A.D. 1415. After these matters were arranged, King Henry had the walls, towers, and moats of the town of Harfleur repaired; then he placed as a garrison the Duke of Exeter, with five hundred men-at-arms and a thousand archers; and with the said duke was Sir John Le Blond, knight, and the town was furnished with provisions and artillery, and with all appurtenances of war necessary for its safety.
After the said King of England had sojourned fifteen days in the town of Harfleur, he departed, endeavouring to go to Calais. At his departure he arranged his men in three battalions; the vanguard was led by the Earls of Kent and Cornwall; in the centre division with the king were the Duke of Gloucester, his brother, the Earl of Huntingdon, and his brother, the great Lord De Ros, with several others; the rear guard was commanded by the Duke of York and the Earl of Oxford.
In this order the King of England journeyed in the midst of his troops through the lands of Normandy, burning and destroying all before him; for he had in his army at least two thousand men-at-arms, and fourteen thousand archers. And he encamped at Fauvelle and the neighbouring places; then passed through the country of Caoursin towards the county of Eu, and sent his couriers to the town of Eu, where there were in garrison many of the French. These sallied out against them, and among them was a valiant man-at-arms named Lancelot Pierre, upon whom rushed a renowned Englishman; but the Frenchman drove his lance right through his body, and so did the English esquire to him; so they fell both dead on the ground, and were much regretted, each by his own party.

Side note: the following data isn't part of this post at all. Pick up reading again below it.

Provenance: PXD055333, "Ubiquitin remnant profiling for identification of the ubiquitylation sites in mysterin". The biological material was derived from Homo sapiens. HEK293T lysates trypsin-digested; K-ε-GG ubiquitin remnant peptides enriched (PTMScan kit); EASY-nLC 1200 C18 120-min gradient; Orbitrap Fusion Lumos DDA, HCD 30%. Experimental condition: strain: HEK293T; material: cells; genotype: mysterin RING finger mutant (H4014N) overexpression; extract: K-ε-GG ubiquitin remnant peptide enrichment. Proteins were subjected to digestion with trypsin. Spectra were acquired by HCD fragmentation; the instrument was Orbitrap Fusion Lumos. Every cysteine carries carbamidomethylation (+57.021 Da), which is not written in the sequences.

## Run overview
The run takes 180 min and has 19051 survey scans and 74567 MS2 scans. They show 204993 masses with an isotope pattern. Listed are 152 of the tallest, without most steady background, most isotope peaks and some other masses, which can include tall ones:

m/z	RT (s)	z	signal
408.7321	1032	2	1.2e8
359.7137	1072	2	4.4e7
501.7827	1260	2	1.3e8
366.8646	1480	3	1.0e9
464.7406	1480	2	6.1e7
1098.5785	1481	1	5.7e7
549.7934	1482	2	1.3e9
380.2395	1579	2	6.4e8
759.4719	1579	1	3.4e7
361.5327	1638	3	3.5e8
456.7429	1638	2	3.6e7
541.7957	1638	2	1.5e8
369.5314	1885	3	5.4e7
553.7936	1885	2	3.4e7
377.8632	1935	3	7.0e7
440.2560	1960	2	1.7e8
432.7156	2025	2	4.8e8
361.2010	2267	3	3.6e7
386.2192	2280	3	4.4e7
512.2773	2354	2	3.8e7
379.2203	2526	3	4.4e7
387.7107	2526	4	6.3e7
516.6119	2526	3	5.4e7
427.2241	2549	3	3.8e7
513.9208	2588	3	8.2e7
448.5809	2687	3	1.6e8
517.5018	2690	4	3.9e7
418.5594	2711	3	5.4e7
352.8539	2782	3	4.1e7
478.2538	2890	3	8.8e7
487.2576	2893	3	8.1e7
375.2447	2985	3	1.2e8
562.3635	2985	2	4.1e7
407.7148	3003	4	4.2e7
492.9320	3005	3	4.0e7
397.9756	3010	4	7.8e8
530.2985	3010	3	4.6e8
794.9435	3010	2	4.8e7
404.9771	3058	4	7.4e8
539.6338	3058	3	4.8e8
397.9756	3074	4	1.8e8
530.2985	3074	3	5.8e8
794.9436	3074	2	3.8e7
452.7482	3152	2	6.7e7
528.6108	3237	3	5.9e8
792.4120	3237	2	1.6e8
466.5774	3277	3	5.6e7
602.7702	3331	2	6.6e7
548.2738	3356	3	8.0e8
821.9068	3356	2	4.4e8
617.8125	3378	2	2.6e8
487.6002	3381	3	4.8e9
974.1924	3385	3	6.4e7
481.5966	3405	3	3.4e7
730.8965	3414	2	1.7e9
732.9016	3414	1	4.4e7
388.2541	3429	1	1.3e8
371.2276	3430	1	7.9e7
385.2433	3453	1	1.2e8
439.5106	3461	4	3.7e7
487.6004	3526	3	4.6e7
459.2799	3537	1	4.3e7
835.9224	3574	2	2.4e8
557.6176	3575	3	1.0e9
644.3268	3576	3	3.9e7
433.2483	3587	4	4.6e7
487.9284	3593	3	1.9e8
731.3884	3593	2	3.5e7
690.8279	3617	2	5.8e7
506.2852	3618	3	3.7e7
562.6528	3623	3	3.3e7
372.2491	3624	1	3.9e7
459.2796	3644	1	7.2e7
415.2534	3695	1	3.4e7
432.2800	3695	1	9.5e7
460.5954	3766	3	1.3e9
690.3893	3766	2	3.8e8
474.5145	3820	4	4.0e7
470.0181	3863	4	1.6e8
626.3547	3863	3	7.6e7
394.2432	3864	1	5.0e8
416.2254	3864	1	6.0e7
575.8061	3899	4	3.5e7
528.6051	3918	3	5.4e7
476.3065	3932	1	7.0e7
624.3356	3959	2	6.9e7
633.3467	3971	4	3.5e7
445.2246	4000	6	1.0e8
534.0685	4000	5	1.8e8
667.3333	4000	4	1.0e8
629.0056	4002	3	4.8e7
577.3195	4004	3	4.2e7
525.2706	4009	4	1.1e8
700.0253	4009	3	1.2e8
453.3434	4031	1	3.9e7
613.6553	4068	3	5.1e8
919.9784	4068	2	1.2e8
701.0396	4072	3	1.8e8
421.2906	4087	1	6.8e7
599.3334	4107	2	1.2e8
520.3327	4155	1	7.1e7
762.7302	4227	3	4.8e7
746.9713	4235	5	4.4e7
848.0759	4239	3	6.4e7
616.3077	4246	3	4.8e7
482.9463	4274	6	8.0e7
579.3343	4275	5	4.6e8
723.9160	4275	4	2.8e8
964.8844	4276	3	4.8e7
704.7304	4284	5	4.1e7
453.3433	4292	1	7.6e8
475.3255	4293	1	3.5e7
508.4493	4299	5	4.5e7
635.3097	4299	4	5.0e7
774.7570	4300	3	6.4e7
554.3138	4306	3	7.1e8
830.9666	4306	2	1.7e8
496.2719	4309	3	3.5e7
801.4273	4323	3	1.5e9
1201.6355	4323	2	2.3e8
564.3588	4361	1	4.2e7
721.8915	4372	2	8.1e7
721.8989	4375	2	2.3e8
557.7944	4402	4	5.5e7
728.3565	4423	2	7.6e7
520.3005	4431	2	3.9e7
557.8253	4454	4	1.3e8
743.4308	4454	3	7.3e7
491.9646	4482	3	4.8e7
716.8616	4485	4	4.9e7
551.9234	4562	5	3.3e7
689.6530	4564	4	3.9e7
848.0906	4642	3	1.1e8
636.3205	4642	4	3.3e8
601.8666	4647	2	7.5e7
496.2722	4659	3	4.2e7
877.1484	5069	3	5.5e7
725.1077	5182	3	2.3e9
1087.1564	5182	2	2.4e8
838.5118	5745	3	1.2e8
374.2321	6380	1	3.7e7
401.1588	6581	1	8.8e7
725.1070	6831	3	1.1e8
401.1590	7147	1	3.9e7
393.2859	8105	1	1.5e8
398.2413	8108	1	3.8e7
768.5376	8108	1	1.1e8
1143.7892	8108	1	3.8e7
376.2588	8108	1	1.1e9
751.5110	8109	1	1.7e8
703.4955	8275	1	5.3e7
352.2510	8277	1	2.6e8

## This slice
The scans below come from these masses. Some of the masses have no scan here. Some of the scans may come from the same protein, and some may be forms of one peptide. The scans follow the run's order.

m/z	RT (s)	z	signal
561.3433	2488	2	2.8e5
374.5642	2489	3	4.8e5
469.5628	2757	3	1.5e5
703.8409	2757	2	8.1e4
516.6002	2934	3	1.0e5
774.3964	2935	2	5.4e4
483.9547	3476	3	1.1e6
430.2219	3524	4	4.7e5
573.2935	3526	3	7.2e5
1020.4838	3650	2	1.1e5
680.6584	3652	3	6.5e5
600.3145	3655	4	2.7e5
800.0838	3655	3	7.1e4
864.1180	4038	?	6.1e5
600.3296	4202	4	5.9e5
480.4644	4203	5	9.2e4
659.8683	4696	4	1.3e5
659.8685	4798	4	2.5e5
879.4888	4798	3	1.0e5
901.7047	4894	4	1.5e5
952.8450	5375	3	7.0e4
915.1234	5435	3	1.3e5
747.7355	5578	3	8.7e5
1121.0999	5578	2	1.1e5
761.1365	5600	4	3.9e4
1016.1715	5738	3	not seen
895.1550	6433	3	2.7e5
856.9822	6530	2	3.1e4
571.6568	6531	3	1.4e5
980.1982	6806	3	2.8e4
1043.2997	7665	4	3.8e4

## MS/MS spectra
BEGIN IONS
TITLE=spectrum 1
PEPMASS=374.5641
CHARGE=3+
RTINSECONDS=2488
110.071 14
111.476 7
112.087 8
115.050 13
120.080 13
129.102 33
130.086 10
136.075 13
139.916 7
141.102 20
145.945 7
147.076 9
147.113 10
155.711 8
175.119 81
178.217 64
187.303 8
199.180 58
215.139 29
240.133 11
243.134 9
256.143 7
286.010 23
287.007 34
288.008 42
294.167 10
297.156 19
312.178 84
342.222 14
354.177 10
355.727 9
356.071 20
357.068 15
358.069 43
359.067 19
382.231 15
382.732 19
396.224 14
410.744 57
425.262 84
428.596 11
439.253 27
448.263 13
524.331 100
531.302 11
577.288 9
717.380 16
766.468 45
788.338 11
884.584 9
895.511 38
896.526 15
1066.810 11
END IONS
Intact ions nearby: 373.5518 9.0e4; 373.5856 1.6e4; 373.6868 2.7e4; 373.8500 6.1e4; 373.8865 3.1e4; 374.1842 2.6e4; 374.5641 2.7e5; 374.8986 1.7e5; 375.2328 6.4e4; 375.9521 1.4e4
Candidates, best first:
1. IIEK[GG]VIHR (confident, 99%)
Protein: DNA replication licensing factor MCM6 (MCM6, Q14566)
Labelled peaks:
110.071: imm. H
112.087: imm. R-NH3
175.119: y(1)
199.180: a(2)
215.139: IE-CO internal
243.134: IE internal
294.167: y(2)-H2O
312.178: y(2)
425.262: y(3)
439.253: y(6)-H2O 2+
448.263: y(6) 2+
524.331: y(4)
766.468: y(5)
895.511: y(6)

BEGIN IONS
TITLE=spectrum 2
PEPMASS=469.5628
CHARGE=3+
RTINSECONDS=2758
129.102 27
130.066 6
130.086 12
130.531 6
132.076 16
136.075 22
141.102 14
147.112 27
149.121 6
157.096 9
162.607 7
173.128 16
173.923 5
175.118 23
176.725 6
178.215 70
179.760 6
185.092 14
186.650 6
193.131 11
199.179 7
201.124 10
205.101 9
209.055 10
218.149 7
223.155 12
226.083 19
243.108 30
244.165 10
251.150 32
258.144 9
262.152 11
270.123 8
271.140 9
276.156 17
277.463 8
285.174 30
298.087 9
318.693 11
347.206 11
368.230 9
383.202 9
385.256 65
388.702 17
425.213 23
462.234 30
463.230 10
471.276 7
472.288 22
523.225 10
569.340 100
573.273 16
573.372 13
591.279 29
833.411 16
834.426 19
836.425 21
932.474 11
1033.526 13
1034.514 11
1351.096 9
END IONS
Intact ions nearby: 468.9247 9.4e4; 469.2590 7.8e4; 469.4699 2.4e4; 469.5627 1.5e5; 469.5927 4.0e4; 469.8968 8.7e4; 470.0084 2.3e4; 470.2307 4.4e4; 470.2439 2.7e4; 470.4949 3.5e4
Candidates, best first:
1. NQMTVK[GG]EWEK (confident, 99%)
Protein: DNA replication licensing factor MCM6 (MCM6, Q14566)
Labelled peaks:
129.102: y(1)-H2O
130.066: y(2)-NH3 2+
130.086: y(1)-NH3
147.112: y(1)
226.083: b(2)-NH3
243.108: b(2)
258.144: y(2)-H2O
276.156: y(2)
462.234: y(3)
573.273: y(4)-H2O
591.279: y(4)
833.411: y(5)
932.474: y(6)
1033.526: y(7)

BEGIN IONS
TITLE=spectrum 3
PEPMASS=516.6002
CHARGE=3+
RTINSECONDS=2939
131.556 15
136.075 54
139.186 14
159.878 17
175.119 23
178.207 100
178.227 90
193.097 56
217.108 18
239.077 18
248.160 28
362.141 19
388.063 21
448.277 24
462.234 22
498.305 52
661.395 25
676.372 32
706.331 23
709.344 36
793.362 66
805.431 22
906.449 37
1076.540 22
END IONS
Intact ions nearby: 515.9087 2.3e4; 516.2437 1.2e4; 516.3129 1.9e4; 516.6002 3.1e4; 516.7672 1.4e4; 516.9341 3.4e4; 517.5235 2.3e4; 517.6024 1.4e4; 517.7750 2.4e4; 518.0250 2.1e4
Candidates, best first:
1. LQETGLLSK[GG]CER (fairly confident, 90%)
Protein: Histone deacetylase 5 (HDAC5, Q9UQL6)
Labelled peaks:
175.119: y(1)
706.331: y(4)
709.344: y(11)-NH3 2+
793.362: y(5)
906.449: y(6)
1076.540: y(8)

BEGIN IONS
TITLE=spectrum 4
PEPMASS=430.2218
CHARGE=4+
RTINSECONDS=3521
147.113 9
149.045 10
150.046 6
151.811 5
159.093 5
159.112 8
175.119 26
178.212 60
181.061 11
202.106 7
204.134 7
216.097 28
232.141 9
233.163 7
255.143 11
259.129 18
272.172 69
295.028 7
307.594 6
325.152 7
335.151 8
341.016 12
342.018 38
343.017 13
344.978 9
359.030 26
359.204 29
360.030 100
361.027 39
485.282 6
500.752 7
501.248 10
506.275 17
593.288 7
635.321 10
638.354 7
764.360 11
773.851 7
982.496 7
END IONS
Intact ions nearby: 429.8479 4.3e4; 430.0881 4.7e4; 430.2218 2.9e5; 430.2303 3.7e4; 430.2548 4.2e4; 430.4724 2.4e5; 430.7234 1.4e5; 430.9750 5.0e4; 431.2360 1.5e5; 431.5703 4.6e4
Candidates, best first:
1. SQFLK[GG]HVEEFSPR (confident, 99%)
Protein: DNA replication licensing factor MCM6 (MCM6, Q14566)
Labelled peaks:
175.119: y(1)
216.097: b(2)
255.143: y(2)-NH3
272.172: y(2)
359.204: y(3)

The King of England, leaving the camp above mentioned, intended to ford the Vimeu, and cross the Somme, at a place called la Blanche Tache, to start from it to Calais on the direct road by which his -A-.D. 1415. ancestor King Edward formerly passed when he gained the battle of Cressy against Philippe of Valois, King of France.1 But when he came within about two leagues of the said passage, there happened what follows, as it was told me by a gentleman who was afterwards king-at-arms of the order of the Golden Fleece, in the house of Philip, Duke of Burgundy, and who, as he said was all along with this cavalcade, and was even one great cause of dissuading King Henry from crossing there.
When the King of England and his army were proceeding by the most direct way that they could towards la Blanche Tache, the vanguard scoured the
i The following important addition occurs in M.S. H. instead of the words ending with " a gentleman" on the next page: But when he came to about two leagues' distance from the said passage, as I have heard a nobleman certify who on this dag was the cause of hindering the English King from the passage [then happened what fallows']: this gentleman was afterwards called Golden Fleece, King-at-Arms of the noble order of the Fleece which Duke Philip of Burgundy, father of Duke Charles, first established, which gentleman, of whom I speak, who on account of his good sense and probity chosen king of the said order, was at the time of the fight of Azincourt of the age of nineteen, and was in company with the said King of England in all the affairs of this time, and I, the author of this present work, being thai of the age of fifteen, was in the French army. And we were acquainted and found ourselves together since that time,